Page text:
Learn how to water your plants with just string and a Ziploc® brand sandwich bag! In this project, you’ll run a string from the bag of water directly into the soil, where the plant roots will soak up the water. You’ll need to use a low container to make sure the bag rests gently on the ground. That’s it! Your plants will have a steady supply of water to keep them green and growing, without you watering them every day. The self-watering planter takes advantage of capillary action and water’s unique molecular properties. All you need to do is keep an eye on the water level in the bag and refill it when it gets low.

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Capillary action describes how water moves through tiny tubes or spaces, like the fibers in string. Water molecules like to stick to each other and to other things. That’s why your finger gets wet when you dip it in water — the water molecules stick to you! In your self-watering planter, the water molecules stick to the string fibers. Because water molecules also stick to each other, the water that sticks to the fibers also pulls up its friends. The water molecules keep climbing and pulling each other up until they reach the soil, keeping your plant alive! From there, the plant’s roots also use capillary action to bring water up from the soil to the leaves.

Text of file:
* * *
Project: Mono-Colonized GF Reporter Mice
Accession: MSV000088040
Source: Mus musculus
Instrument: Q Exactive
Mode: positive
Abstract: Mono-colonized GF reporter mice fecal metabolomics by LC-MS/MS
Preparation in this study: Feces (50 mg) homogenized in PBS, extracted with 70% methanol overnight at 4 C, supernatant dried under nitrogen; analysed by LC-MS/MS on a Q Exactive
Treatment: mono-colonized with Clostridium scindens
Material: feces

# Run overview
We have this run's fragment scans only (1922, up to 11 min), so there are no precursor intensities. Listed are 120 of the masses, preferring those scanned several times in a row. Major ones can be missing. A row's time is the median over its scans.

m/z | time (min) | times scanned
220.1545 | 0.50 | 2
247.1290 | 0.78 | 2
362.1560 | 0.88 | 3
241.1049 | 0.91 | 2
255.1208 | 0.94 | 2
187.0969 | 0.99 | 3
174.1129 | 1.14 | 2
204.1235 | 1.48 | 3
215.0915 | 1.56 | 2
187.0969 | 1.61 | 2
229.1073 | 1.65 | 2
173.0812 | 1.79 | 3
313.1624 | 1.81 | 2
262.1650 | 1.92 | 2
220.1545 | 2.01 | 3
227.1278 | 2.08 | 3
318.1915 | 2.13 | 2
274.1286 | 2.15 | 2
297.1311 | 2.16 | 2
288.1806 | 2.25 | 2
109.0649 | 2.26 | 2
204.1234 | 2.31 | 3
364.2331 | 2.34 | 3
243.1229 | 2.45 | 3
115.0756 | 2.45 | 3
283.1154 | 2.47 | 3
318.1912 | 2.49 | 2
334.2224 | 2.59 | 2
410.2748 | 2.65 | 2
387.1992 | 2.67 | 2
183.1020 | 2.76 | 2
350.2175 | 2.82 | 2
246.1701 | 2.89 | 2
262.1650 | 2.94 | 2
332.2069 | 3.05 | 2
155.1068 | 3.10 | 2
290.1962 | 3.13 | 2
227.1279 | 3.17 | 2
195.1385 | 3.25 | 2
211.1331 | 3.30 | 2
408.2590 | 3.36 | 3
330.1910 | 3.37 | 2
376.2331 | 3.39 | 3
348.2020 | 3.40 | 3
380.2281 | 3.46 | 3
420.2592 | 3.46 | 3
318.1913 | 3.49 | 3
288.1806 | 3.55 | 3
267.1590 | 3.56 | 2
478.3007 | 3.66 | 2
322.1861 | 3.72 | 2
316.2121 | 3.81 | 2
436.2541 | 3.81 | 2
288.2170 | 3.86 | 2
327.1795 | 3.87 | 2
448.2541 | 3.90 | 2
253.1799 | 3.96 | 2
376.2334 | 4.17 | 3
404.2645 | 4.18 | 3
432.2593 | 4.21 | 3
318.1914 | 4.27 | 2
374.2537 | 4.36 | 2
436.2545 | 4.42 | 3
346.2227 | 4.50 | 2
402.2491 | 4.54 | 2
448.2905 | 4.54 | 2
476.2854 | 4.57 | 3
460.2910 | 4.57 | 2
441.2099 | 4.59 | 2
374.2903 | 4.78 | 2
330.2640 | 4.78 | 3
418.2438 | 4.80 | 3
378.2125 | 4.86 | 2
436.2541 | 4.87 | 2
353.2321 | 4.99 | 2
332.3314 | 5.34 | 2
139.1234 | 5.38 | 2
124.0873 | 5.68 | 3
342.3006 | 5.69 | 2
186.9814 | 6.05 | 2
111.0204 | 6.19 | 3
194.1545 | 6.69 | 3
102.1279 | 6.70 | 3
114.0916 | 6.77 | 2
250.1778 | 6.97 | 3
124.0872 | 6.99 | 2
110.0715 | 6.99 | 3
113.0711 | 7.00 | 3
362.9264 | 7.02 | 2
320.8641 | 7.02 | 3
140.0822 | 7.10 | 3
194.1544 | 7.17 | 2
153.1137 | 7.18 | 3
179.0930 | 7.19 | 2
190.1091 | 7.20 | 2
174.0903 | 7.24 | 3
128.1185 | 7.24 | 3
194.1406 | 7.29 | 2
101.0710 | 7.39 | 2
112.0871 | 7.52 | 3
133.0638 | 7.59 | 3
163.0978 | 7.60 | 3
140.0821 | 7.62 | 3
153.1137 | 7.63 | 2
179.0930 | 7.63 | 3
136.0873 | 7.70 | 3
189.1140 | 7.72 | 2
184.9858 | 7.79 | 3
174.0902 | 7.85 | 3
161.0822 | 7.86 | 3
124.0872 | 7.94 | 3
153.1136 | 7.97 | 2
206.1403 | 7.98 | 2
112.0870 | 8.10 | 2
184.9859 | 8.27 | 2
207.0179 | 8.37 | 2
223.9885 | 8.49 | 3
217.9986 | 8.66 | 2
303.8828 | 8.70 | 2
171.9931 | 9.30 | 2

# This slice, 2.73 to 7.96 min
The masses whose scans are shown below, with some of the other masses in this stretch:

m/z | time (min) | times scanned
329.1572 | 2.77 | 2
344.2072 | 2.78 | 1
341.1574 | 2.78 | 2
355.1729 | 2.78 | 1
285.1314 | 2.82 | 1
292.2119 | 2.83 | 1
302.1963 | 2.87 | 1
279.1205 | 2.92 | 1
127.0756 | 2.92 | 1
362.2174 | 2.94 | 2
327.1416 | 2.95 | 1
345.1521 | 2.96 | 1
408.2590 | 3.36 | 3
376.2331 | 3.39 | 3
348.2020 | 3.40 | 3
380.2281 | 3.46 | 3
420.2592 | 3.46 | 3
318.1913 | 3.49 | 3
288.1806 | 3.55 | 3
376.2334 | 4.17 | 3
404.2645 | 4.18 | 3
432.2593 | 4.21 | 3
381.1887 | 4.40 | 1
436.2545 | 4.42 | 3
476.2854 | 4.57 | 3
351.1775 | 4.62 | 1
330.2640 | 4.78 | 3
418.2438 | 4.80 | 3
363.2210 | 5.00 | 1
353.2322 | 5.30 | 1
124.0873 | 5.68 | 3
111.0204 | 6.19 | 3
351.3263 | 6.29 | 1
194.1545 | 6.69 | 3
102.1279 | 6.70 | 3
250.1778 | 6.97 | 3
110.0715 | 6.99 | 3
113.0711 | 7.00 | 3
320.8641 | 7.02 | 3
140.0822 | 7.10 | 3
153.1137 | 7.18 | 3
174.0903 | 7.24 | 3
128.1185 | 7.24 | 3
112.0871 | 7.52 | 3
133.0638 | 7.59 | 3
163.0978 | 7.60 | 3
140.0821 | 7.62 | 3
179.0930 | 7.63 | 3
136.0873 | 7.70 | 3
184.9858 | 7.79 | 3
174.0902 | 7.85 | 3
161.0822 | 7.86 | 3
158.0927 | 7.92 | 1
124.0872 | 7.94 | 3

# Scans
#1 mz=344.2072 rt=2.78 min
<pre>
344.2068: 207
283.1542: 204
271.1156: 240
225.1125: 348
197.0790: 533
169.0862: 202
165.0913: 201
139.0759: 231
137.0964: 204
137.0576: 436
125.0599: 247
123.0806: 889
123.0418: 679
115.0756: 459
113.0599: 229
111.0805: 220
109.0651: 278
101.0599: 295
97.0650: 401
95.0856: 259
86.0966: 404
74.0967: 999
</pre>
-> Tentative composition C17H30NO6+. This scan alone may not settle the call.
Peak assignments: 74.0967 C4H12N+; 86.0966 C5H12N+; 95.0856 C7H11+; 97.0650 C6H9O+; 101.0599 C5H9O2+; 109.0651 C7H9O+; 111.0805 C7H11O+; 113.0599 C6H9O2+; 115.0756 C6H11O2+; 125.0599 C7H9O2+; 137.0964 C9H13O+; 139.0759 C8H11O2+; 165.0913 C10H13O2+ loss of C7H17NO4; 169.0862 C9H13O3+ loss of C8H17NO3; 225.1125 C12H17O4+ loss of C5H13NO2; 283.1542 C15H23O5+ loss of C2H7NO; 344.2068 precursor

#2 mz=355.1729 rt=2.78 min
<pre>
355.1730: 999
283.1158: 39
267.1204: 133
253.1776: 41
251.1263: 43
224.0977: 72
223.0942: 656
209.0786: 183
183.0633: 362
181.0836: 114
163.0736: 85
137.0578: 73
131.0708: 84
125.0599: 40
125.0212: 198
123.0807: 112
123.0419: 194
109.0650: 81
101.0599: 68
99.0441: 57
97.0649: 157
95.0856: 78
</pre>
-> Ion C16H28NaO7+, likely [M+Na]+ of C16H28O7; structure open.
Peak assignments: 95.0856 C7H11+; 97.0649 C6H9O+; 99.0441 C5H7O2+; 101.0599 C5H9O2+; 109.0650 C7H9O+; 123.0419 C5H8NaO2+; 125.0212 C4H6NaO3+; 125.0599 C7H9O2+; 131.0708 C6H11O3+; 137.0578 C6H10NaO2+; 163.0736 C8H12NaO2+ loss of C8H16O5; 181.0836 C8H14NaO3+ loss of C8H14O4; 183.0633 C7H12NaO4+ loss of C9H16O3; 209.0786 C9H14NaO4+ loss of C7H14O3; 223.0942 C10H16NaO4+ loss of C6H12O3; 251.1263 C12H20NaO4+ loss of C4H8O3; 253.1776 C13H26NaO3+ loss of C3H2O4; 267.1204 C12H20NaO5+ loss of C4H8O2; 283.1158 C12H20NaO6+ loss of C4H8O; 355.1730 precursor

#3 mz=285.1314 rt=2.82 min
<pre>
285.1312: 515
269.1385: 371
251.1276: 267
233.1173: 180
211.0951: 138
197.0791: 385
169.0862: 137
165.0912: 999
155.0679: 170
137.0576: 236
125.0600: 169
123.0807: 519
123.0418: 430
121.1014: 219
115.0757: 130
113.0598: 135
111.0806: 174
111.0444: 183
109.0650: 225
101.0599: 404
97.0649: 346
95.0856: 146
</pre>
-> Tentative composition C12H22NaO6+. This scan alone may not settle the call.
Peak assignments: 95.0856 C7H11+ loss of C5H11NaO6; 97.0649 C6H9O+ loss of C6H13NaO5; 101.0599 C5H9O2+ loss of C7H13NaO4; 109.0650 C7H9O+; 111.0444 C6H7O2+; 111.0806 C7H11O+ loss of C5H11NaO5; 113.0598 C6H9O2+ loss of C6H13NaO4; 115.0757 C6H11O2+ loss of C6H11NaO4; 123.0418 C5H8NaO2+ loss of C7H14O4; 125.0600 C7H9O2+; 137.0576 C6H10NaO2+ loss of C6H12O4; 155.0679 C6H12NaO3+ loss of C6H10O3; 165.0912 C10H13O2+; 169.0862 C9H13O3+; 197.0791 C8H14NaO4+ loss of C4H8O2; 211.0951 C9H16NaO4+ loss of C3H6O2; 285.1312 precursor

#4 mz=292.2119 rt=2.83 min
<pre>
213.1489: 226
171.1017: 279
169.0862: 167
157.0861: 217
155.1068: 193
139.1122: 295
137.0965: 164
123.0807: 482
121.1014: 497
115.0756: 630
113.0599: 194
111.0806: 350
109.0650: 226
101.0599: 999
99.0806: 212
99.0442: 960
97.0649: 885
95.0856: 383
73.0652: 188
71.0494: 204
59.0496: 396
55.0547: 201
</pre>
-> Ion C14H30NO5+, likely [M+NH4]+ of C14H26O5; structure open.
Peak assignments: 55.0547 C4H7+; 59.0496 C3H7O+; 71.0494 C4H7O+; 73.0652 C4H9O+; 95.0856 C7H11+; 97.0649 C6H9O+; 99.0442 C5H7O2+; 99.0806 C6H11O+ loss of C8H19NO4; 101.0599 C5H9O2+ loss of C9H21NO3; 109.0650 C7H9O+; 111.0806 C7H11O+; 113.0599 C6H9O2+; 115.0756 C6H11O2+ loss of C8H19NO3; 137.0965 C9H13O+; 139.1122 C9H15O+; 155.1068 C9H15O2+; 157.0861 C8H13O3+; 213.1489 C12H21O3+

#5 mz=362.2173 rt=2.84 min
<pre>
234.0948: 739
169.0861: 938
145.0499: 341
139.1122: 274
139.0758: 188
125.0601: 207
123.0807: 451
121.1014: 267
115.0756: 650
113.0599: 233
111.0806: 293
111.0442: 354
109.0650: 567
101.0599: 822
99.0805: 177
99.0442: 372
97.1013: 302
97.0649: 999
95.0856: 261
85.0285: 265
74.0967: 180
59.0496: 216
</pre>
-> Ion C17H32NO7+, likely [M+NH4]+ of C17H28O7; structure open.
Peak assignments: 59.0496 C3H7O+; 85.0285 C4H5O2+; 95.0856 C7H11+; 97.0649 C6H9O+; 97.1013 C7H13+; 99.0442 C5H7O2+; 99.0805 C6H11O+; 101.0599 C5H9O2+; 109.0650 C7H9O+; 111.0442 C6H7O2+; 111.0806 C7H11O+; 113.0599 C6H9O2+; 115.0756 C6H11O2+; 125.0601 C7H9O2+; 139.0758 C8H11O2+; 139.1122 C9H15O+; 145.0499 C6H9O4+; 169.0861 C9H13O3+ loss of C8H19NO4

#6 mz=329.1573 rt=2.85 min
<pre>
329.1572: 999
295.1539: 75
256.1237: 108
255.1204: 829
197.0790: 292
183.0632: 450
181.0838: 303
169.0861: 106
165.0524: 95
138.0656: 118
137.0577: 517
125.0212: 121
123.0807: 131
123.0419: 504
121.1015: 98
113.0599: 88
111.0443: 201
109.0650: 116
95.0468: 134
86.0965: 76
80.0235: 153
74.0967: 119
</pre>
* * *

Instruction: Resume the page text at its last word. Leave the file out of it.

Connections with Next Generation Science Standards (NGSS)

Matter and Its Interactions HS-PS1-3

Plan and conduct an investigation to gather evidence to compare the structure of substances at the bulk scale to infer the strength of electrical forces between particles.

Create a system that shows the strength of forces between particles. In this experiment, the water molecules climb up the yarn, demonstrating the properties of surface tension and capillary action.